Liberty and security of mentally ill persons at trial

Centre for Addiction and Mental Health v Ontario, 2012 ONCA 342 (24 May 2012)


The Court of Appeal for Ontario allowed an appeal by the Centre for Addiction and Mental Health and another setting aside an order of the trial judge requiring immediate treatment of a mentally ill prisoner to be conducted at the Centre. The Court held that while to delay such treatment on the basis that there was not sufficient space at the Centre for the prisoner would undoubtedly be a deprivation of life, liberty and security of his person per article 7 of the Canadian Charter of Rights and Freedoms, to do so nonetheless came within the fundamental justice exception to that article.


The accused was charged with sexual assault. Because of his mental health difficulties, his matter was heard at “102 Court”, a forum specifically designed for persons with such concerns. Following a finding that he was unfit to stand trial, the trial judge made an order under section 672.58 of Canada’s Criminal Code requiring the accused to submit to antipsychotic drug therapy at the Centre.

The Centre advised the trial judge that there was no bed available for the accused and that none would become available for another six days. It refused consent for the order. The trial judge nonetheless proceeded, instructing that the accused was not to be taken to a jail or correctional facility under any circumstances. The accused was left in a hallway at an alternative mental health facility and the trial judge’s order stayed with the launch of the hospital’s appeal.


Justices of Appeal Simmons, Blair and Hoy agreed with the Centre’s submission that the trial judge erred in granting the treatment order in the absence of any consent by the Centre and in the knowledge that the Centre would not have the capacity to treat the accused for at least six days.

Analysing the legislative power of the trial judge to order treatment, Justice Blair held that it was implicit in the (prerequisite) consent of the hospital or mental health facility to which the accused was directed that it would have the “necessary facilities to enable [it] to provide the treatment required in a manner that is effective and ensures the safety of the patient, the medical and hospital staff”. As the Centre lacked bedspace, consent had not been satisfied.

Much of their Honours’ reasoning focussed upon submissions made by an amicus, Mr Burstein. Chief among these was that the consent requirement under section 672.62 of the Code was unconstitutional as it violated an accused’s rights under article 7 of the Canadian Charter of Rights and Freedoms; that is, “the right to life, liberty and security of person and the right not to be deprived thereof except in accordance with the principles of fundamental justice”.

Justice Blair accepted that a hospital’s refusal to provide consent as a precursor to a treatment order could engage an accused’s rights under article 7. After all, where accommodation cannot be made for an accused at a mental health facility he or she will likely be detained in jail. As Justice Blair noted, “detention and a threat of imprisonment can engage a person’s liberty interest, as can a continuation of the deprivation of liberty”, adding that “for mentally ill accused, the threat of imprisonment may also trigger particular security of person concerns”.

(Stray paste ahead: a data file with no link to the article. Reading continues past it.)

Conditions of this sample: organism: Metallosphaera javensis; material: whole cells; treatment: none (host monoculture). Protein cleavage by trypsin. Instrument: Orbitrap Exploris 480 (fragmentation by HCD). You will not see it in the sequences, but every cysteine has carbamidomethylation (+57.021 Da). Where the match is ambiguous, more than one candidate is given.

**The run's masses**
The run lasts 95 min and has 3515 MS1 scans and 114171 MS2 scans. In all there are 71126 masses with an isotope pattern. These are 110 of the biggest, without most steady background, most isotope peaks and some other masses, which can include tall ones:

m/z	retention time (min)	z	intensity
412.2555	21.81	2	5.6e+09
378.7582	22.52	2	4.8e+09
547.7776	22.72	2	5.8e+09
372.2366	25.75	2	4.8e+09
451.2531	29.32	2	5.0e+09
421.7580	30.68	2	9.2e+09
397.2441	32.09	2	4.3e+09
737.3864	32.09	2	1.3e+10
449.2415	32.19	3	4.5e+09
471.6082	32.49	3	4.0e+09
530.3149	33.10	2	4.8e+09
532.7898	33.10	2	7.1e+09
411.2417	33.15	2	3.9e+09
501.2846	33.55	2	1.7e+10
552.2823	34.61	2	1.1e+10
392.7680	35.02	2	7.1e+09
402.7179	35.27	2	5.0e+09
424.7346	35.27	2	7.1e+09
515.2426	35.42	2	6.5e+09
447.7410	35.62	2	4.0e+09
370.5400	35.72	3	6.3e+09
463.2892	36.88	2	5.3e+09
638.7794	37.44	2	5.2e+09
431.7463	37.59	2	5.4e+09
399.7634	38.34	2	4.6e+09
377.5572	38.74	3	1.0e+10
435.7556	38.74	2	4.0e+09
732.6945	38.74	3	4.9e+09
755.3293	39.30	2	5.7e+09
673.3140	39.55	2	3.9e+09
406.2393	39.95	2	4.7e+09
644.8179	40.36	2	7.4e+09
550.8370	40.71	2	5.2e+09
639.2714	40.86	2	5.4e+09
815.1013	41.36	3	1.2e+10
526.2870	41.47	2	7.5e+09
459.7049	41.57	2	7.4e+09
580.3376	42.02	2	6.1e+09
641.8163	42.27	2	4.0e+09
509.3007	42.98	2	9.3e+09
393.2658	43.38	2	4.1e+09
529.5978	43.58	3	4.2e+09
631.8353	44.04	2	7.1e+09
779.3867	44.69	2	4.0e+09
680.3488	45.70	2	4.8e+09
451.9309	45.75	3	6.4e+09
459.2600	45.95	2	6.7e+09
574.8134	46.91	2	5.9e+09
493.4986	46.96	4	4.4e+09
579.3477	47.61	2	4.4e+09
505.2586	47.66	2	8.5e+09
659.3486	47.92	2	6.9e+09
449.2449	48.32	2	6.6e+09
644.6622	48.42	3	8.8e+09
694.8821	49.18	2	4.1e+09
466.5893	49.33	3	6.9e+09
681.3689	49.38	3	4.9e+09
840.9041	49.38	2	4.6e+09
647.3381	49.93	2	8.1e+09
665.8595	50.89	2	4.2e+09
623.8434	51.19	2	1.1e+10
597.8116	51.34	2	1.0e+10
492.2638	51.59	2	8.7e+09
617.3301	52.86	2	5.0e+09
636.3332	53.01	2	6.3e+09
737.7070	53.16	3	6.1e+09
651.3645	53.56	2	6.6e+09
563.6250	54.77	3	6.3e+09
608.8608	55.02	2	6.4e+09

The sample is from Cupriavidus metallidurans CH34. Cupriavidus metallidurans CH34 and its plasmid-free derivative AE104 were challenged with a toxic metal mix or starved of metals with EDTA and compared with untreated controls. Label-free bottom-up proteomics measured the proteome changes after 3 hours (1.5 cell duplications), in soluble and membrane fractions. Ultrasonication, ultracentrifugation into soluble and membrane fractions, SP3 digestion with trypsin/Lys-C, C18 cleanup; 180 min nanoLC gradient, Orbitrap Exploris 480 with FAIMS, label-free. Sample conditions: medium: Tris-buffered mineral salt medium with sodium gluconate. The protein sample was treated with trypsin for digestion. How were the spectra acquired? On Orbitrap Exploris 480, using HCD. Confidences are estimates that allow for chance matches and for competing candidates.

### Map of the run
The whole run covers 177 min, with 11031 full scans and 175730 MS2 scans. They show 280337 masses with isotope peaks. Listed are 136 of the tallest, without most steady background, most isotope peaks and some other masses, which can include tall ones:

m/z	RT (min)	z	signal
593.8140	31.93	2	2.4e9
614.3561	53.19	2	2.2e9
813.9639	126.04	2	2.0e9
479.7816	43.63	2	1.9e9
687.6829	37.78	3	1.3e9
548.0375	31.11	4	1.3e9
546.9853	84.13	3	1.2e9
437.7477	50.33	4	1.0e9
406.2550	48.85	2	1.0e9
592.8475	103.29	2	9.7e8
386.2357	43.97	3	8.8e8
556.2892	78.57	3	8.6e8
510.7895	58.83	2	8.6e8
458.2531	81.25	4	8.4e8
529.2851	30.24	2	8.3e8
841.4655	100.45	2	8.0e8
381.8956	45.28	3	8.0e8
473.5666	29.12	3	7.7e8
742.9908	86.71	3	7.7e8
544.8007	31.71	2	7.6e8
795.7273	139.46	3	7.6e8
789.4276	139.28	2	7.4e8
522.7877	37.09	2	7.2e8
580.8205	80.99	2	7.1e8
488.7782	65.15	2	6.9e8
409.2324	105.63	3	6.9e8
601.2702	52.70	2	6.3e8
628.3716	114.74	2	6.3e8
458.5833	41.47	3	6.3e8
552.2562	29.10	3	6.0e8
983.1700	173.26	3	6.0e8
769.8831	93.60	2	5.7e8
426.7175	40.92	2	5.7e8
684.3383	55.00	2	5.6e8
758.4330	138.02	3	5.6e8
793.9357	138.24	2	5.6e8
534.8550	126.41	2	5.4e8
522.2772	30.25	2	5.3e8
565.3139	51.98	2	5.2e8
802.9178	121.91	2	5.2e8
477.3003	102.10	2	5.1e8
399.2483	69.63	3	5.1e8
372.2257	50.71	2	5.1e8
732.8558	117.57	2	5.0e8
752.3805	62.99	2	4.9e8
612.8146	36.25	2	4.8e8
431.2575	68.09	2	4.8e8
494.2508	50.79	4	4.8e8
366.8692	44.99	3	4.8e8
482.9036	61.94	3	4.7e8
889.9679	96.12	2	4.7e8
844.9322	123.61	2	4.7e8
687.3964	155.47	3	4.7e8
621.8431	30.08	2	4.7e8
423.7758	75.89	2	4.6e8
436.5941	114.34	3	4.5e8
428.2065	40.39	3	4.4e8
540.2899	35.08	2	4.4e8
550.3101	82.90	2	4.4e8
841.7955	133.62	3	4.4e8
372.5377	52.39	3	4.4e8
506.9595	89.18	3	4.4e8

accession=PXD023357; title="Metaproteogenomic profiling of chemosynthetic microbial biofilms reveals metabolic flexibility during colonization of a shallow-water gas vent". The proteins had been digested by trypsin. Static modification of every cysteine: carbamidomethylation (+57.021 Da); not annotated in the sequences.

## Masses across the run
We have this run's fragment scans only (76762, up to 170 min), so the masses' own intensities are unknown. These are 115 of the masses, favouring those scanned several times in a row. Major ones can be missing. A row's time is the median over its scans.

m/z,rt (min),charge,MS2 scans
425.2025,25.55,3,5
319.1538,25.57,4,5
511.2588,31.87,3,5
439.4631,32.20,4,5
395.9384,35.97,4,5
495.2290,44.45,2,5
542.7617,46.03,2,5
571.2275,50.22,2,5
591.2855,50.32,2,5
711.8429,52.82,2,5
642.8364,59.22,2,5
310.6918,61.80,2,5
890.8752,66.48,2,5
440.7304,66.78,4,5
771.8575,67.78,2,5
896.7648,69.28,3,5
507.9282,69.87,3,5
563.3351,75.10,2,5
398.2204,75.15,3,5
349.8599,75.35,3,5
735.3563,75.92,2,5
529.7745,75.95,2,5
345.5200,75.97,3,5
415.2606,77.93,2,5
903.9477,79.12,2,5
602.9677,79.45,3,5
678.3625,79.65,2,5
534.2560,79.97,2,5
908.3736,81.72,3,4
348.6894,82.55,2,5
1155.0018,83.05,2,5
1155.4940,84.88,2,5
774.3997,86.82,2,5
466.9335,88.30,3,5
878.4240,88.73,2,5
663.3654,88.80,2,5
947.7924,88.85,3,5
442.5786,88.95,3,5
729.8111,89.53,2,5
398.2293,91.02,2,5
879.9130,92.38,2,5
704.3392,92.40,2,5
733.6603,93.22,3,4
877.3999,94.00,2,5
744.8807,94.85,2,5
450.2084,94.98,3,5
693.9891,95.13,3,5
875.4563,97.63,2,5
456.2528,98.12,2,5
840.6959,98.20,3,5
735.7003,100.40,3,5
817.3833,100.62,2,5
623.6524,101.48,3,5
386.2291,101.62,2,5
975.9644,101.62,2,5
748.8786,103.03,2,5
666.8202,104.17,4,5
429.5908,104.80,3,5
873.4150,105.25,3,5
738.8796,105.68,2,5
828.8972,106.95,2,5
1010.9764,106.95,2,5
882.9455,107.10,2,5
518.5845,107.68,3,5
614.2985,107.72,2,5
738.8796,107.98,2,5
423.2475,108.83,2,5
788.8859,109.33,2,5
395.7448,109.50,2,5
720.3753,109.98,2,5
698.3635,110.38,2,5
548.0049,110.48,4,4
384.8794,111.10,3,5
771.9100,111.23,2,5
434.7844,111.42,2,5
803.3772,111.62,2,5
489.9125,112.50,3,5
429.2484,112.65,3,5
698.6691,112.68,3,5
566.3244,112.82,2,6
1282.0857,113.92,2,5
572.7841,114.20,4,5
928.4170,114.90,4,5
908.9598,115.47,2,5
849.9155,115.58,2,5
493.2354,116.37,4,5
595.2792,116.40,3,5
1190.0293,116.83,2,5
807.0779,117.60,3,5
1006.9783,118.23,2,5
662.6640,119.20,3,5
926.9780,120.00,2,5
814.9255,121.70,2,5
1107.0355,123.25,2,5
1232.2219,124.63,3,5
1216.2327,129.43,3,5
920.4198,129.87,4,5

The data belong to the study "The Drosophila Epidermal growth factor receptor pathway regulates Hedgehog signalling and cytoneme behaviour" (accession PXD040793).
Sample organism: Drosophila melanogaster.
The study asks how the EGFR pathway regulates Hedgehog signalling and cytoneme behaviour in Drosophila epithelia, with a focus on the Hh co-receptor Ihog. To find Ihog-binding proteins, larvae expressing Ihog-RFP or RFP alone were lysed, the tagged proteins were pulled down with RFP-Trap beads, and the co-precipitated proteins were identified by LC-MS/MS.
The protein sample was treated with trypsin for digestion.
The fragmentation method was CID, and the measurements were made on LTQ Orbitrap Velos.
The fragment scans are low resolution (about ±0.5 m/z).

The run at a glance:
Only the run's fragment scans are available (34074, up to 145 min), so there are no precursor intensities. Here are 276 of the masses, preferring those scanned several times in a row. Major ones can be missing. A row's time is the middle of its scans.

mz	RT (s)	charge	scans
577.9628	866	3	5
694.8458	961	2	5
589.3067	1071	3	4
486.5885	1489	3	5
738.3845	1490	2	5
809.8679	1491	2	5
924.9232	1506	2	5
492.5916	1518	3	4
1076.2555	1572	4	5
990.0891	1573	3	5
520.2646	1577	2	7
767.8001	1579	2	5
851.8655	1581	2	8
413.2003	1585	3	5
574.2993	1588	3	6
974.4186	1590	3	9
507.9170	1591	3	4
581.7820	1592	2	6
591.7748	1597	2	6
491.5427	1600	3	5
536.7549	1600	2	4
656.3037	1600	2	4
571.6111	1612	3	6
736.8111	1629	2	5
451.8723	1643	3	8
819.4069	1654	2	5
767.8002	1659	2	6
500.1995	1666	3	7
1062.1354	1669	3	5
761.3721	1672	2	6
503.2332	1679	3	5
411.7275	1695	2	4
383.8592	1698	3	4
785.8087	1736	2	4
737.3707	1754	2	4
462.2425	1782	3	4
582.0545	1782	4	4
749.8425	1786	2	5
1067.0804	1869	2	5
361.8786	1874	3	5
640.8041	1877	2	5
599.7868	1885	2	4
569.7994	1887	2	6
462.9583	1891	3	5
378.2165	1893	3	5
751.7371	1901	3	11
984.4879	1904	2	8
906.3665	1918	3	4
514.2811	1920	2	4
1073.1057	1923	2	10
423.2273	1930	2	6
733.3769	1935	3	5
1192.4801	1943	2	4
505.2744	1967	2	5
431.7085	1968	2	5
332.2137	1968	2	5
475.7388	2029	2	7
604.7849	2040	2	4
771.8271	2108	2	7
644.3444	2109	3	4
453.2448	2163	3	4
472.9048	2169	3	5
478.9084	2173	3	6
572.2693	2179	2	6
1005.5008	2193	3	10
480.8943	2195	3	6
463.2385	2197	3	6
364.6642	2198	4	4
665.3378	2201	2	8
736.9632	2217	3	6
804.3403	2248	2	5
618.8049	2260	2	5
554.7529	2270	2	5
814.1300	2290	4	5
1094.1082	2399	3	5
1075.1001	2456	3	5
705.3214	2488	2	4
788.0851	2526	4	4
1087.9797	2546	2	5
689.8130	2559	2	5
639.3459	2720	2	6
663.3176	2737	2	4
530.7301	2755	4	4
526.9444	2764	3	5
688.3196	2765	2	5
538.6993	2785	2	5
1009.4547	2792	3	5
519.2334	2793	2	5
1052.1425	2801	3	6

Nonetheless, their Honours recognised that the “competing demands within the psychiatric hospital environment” meant that some impingement on article 7 rights was inevitable. This created no discord with the principles of fundamental justice as it was “not unreasonable” for the accused (and the judiciary) to expect delay with respect to space available at mental health facilities. Moreover, the trial judge’s treatment order essentially leapfrogging the accused to the front of the queue may have “jeopardize[d] and disadvantage[d] other individuals who are also the subject of judicial orders”. The trial judge should not have ignored the “overall policy context” of funding for mental hospitals, according to Justice Blair. The message was simple: “an allowance of a reasonable period of time for compliance with the [treatment] order should be permitted”.

Finally, their Honours emphasised that the role of the trial judge in ordering any kind of treatment for the accused was “not medical but legal”. Accommodation at the Centre or its equivalent was ordered to ensure the accused would be fit to stand trial; it was not “intended to be therapeutic or [for his] medical benefit” and therefore minimal delay in the accused attaining that treatment was presumably more acceptable despite its bearing upon his article 7 rights.

Relevance to the Victorian Charter

This case is relevant to section 21 of the Victorian Charter. Similar to section 7 of the Canadian Charter, section 21 of the Victorian Charter protects the right to liberty and security of the person. While the Victorian provision does not contain the limitation that the right can be deprived “in accordance with the principles of fundamental justice”, the analysis required by the Canadian provision is similar to that under section 7 of the Victorian Charter, which provides that human rights may be subject to “reasonable limits as can be demonstrably justified in a free and democratic society”.

Few Victorian cases considering section 21 of the Charter have done so in the context of involuntary or court-ordered treatment as an alternative to incarceration. This case, as Justice Blair noted, provides an “illuminating window through which the tension between the court and the government and hospitals surrounding forensic psychiatric resources may be understood”, and is likely to inform future consideration by Victorian courts of how the rights involved in this tension should be balanced.

The decision is available online at:

Ingrid Weinberg, Law Graduate, King & Wood Mallesons Human Rights Law Group.